The iconic imagery of the 2007 movie "300" showcased a powerful illustration style that had long been popular in the realm of the graphic novel, but might not have been all that well known to the general public. These illustrated stories have cult status in France and Belgium, where graphic novels are referred to as bandes dessinées or BD, "drawn strips," and where they have been considered a serious art form in their own right since their origins early in the 19th century. With the 2011 release of Steven Spielberg's "The Adventures of Tintin," based on Hergé's famed graphic novel adventurer who first appeared in print in the 1929 story "Tintin in the Land of the Soviets," we again see the merging of these two artistic forms.
"Photoshop CS6: Save in background, recovery, filter layers, video enhancement, Adaptive Wide Angle, a bunch of JDI enhancements — is it my birthday?"
Many key players in the BD field use Adobe® Photoshop® to help bring their visions to life. Stéphane Baril and co-artist Naïts have developed a production approach that marries the best handcrafted illustration techniques with the digital strengths of Photoshop.
Like many creatives, these Franco-Belgian BD artists highly value the way a crayon, ink, or brush interacts with the surface of paper or canvas. They appreciate the way these physical tools capture the artist's gesture and want to preserve that look as much as possible. So even against the backdrop of ever-increasing support for natural drawing techniques in Photoshop, many illustrators still prefer to start the creation process with pencil, pen, or brush and then proceed to digital.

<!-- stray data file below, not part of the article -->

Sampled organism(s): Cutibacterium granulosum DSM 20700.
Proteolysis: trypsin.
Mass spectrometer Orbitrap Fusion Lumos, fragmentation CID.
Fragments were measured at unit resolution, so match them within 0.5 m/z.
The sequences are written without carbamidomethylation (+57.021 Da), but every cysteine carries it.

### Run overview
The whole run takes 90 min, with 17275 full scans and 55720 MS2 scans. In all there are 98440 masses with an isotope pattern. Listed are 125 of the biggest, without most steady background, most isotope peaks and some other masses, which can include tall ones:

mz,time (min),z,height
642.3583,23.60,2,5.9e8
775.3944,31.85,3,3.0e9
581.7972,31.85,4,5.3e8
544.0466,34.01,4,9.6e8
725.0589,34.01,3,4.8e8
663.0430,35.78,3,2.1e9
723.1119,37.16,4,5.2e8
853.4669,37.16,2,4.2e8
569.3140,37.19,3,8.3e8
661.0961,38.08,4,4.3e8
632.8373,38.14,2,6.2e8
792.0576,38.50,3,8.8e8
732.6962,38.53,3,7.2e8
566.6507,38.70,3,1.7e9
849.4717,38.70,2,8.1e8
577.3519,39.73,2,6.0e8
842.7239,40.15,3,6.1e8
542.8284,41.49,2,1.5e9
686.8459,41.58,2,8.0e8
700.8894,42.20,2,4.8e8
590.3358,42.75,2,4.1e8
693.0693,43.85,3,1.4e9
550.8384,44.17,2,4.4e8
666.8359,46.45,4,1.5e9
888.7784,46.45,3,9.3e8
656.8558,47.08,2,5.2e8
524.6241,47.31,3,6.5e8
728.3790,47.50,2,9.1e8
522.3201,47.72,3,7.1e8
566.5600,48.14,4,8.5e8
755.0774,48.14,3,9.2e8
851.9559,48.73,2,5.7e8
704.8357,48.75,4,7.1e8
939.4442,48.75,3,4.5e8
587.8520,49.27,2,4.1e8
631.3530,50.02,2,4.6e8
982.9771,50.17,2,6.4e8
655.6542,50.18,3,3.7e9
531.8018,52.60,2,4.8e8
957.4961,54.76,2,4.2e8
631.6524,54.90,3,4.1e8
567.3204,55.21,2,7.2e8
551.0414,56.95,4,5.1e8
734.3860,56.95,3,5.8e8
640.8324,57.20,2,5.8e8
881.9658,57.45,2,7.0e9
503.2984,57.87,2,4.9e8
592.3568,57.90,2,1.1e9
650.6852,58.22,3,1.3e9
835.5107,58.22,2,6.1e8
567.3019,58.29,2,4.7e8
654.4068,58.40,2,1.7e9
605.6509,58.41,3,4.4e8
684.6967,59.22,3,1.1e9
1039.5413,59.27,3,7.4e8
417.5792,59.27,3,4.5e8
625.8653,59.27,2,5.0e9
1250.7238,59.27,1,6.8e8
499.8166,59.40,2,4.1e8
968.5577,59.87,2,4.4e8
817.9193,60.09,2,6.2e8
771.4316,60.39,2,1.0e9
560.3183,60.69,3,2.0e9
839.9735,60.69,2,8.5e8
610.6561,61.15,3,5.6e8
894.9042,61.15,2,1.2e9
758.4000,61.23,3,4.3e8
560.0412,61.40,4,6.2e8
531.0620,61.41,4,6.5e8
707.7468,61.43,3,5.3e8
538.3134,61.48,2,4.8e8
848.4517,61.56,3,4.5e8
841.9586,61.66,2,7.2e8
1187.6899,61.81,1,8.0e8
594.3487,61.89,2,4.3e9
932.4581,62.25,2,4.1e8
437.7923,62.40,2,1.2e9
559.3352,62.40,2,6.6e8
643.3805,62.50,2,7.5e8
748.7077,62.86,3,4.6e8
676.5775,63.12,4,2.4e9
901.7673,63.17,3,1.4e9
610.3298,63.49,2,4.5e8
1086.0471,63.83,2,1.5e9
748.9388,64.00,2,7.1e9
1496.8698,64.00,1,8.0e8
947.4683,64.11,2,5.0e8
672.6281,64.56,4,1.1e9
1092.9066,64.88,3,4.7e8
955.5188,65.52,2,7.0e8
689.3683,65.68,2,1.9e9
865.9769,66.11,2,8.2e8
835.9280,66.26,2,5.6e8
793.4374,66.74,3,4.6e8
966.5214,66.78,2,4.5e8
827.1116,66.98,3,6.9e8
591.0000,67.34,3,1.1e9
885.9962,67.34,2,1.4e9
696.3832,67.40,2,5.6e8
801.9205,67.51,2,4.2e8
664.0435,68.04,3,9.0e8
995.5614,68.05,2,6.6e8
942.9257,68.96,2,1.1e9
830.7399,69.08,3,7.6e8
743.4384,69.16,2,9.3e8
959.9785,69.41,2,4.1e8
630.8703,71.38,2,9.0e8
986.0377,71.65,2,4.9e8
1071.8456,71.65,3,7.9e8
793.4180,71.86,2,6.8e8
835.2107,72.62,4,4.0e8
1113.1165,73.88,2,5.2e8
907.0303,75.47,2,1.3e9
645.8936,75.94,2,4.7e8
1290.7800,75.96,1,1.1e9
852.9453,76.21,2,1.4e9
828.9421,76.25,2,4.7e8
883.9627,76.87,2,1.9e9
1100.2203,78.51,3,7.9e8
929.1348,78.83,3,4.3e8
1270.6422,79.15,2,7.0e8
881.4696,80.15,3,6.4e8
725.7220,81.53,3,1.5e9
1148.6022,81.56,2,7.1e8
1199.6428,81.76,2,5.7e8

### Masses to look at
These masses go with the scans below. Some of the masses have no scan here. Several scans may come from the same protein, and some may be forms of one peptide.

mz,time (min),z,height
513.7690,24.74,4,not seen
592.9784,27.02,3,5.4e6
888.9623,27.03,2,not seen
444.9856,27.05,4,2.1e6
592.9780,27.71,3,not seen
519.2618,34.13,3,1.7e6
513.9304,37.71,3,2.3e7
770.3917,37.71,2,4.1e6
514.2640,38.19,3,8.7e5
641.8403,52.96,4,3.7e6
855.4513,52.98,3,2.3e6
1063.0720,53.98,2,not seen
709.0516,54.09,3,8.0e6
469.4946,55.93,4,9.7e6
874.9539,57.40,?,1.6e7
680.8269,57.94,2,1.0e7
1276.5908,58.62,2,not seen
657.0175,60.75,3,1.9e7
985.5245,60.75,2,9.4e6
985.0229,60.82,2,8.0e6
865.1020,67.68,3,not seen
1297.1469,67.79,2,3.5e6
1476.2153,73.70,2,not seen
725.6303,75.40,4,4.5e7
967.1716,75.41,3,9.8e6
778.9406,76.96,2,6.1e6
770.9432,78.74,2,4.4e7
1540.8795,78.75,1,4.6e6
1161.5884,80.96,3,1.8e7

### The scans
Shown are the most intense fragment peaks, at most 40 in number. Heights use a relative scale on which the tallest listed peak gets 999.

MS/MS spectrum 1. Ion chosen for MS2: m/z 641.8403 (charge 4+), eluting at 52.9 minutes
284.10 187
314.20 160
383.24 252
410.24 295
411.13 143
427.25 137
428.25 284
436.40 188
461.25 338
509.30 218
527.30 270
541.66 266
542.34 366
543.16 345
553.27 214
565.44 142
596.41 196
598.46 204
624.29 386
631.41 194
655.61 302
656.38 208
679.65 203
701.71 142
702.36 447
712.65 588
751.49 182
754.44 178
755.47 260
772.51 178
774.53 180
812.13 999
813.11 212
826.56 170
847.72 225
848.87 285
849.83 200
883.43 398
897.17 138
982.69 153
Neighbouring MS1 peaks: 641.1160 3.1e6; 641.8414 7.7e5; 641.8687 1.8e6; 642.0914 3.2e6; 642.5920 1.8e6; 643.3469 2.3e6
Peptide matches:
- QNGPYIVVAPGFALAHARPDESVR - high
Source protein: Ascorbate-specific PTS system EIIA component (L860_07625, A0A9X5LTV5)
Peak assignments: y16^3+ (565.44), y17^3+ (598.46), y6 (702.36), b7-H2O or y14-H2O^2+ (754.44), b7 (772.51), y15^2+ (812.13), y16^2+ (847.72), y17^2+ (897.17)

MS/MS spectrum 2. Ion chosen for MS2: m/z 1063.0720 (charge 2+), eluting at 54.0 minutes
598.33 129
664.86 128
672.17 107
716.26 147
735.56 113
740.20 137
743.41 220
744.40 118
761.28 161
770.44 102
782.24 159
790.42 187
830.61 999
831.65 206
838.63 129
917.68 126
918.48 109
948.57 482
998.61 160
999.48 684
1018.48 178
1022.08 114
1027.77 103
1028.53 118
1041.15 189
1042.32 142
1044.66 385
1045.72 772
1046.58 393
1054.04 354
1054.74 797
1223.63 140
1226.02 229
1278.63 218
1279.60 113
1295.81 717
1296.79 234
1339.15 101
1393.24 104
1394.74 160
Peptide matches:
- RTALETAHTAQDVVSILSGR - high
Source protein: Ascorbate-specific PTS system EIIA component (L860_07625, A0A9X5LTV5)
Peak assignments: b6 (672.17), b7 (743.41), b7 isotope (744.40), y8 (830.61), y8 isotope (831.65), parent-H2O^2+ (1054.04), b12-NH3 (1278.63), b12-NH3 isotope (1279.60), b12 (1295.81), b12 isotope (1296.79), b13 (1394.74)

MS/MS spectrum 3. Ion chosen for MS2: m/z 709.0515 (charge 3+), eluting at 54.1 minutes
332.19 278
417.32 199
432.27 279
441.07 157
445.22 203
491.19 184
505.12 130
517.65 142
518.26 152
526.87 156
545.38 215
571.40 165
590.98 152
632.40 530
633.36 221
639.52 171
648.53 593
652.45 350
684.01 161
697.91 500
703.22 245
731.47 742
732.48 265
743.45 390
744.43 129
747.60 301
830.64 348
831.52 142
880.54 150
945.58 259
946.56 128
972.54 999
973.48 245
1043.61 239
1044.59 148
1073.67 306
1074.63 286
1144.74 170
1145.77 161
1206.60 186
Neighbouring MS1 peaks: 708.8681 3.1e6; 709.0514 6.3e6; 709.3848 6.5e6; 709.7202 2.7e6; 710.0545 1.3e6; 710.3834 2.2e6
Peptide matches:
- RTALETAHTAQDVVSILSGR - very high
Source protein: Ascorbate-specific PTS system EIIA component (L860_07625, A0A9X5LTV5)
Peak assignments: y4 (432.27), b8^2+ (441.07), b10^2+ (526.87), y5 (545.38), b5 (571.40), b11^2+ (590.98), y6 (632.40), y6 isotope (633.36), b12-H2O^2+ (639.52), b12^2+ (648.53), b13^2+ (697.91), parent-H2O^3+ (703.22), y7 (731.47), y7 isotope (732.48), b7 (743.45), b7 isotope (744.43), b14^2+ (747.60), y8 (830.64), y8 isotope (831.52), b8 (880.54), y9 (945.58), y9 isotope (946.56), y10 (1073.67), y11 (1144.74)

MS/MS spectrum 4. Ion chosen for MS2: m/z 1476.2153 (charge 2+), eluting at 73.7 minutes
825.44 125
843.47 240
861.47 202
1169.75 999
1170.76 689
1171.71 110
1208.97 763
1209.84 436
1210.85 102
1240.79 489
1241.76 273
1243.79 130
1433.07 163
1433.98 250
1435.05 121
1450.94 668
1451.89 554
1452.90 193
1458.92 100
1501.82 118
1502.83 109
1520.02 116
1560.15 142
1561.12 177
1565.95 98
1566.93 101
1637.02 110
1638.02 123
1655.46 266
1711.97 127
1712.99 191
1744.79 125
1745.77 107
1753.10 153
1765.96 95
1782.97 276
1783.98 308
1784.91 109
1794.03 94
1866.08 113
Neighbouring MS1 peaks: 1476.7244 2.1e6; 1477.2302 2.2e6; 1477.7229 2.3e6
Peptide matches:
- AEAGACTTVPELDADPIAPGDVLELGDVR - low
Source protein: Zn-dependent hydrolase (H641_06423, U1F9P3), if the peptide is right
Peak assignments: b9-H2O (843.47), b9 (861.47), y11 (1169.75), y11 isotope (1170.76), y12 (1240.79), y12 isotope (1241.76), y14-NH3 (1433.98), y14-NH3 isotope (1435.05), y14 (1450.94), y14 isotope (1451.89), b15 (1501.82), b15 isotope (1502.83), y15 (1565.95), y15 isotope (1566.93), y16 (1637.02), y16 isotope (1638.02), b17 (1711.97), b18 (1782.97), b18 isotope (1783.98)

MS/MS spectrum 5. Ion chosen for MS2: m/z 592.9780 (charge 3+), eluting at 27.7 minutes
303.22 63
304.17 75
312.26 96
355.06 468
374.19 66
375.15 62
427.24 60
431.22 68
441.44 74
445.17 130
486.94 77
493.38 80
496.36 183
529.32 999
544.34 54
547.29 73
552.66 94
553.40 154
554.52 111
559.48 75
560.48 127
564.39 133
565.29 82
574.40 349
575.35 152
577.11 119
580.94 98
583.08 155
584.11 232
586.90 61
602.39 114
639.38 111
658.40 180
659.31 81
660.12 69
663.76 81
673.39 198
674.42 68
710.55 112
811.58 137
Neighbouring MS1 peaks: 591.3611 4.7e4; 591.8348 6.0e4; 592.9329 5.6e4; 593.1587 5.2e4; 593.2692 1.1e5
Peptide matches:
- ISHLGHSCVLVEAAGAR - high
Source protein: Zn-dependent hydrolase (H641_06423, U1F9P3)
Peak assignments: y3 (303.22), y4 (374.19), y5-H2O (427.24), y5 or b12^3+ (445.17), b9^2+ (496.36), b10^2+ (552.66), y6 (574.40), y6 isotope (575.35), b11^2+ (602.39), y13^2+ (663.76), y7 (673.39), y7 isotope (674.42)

Baril explains, "Today’s digital systems can now simulate almost all traditional coloring techniques. Knowledge of techniques used in painting, combined with the power of today's software, provides a much greater impact when colorizing graphic novel illustrations. Well-controlled gradients and the placement of key lighting are all important techniques for a digital BD colorist."
A typical BD workflow involves drafting the original ideas by hand and then outlining them in ink, brush, or pen. The designs, drawn on artboards, are then scanned to convert them to digital. The line work is captured either in pure black-and-white as a bitmap image or as a grayscale image, which retains more of the original texture and shade. The image is then opened in Photoshop and the outlines are cleaned of artifacts using a combination of tools and techniques, such as Curves to increase contrast and Dodge and Burn tools to eliminate unwanted texture.
The cleaned-up base artwork is then kept in a "line master" layer, and color, shading, and texture are all added in separate layers using the power of the Photoshop toolset. Finally, both volume and lighting are added to the individual characters and the scene to provide a more 3D feel to the illustration.
Book details: Stéphane Baril is an Adobe Creative Suite® expert who works for Adobe France. This article features ideas and images from his book, written with co-author Naïts, which details how to use Photoshop to colorize BD illustrations. Currently the title is available only in French, but hopefully we'll see an English edition soon.
Title: Coloriser ses BD avec Photoshop
Authors: Stéphane Baril, Naïts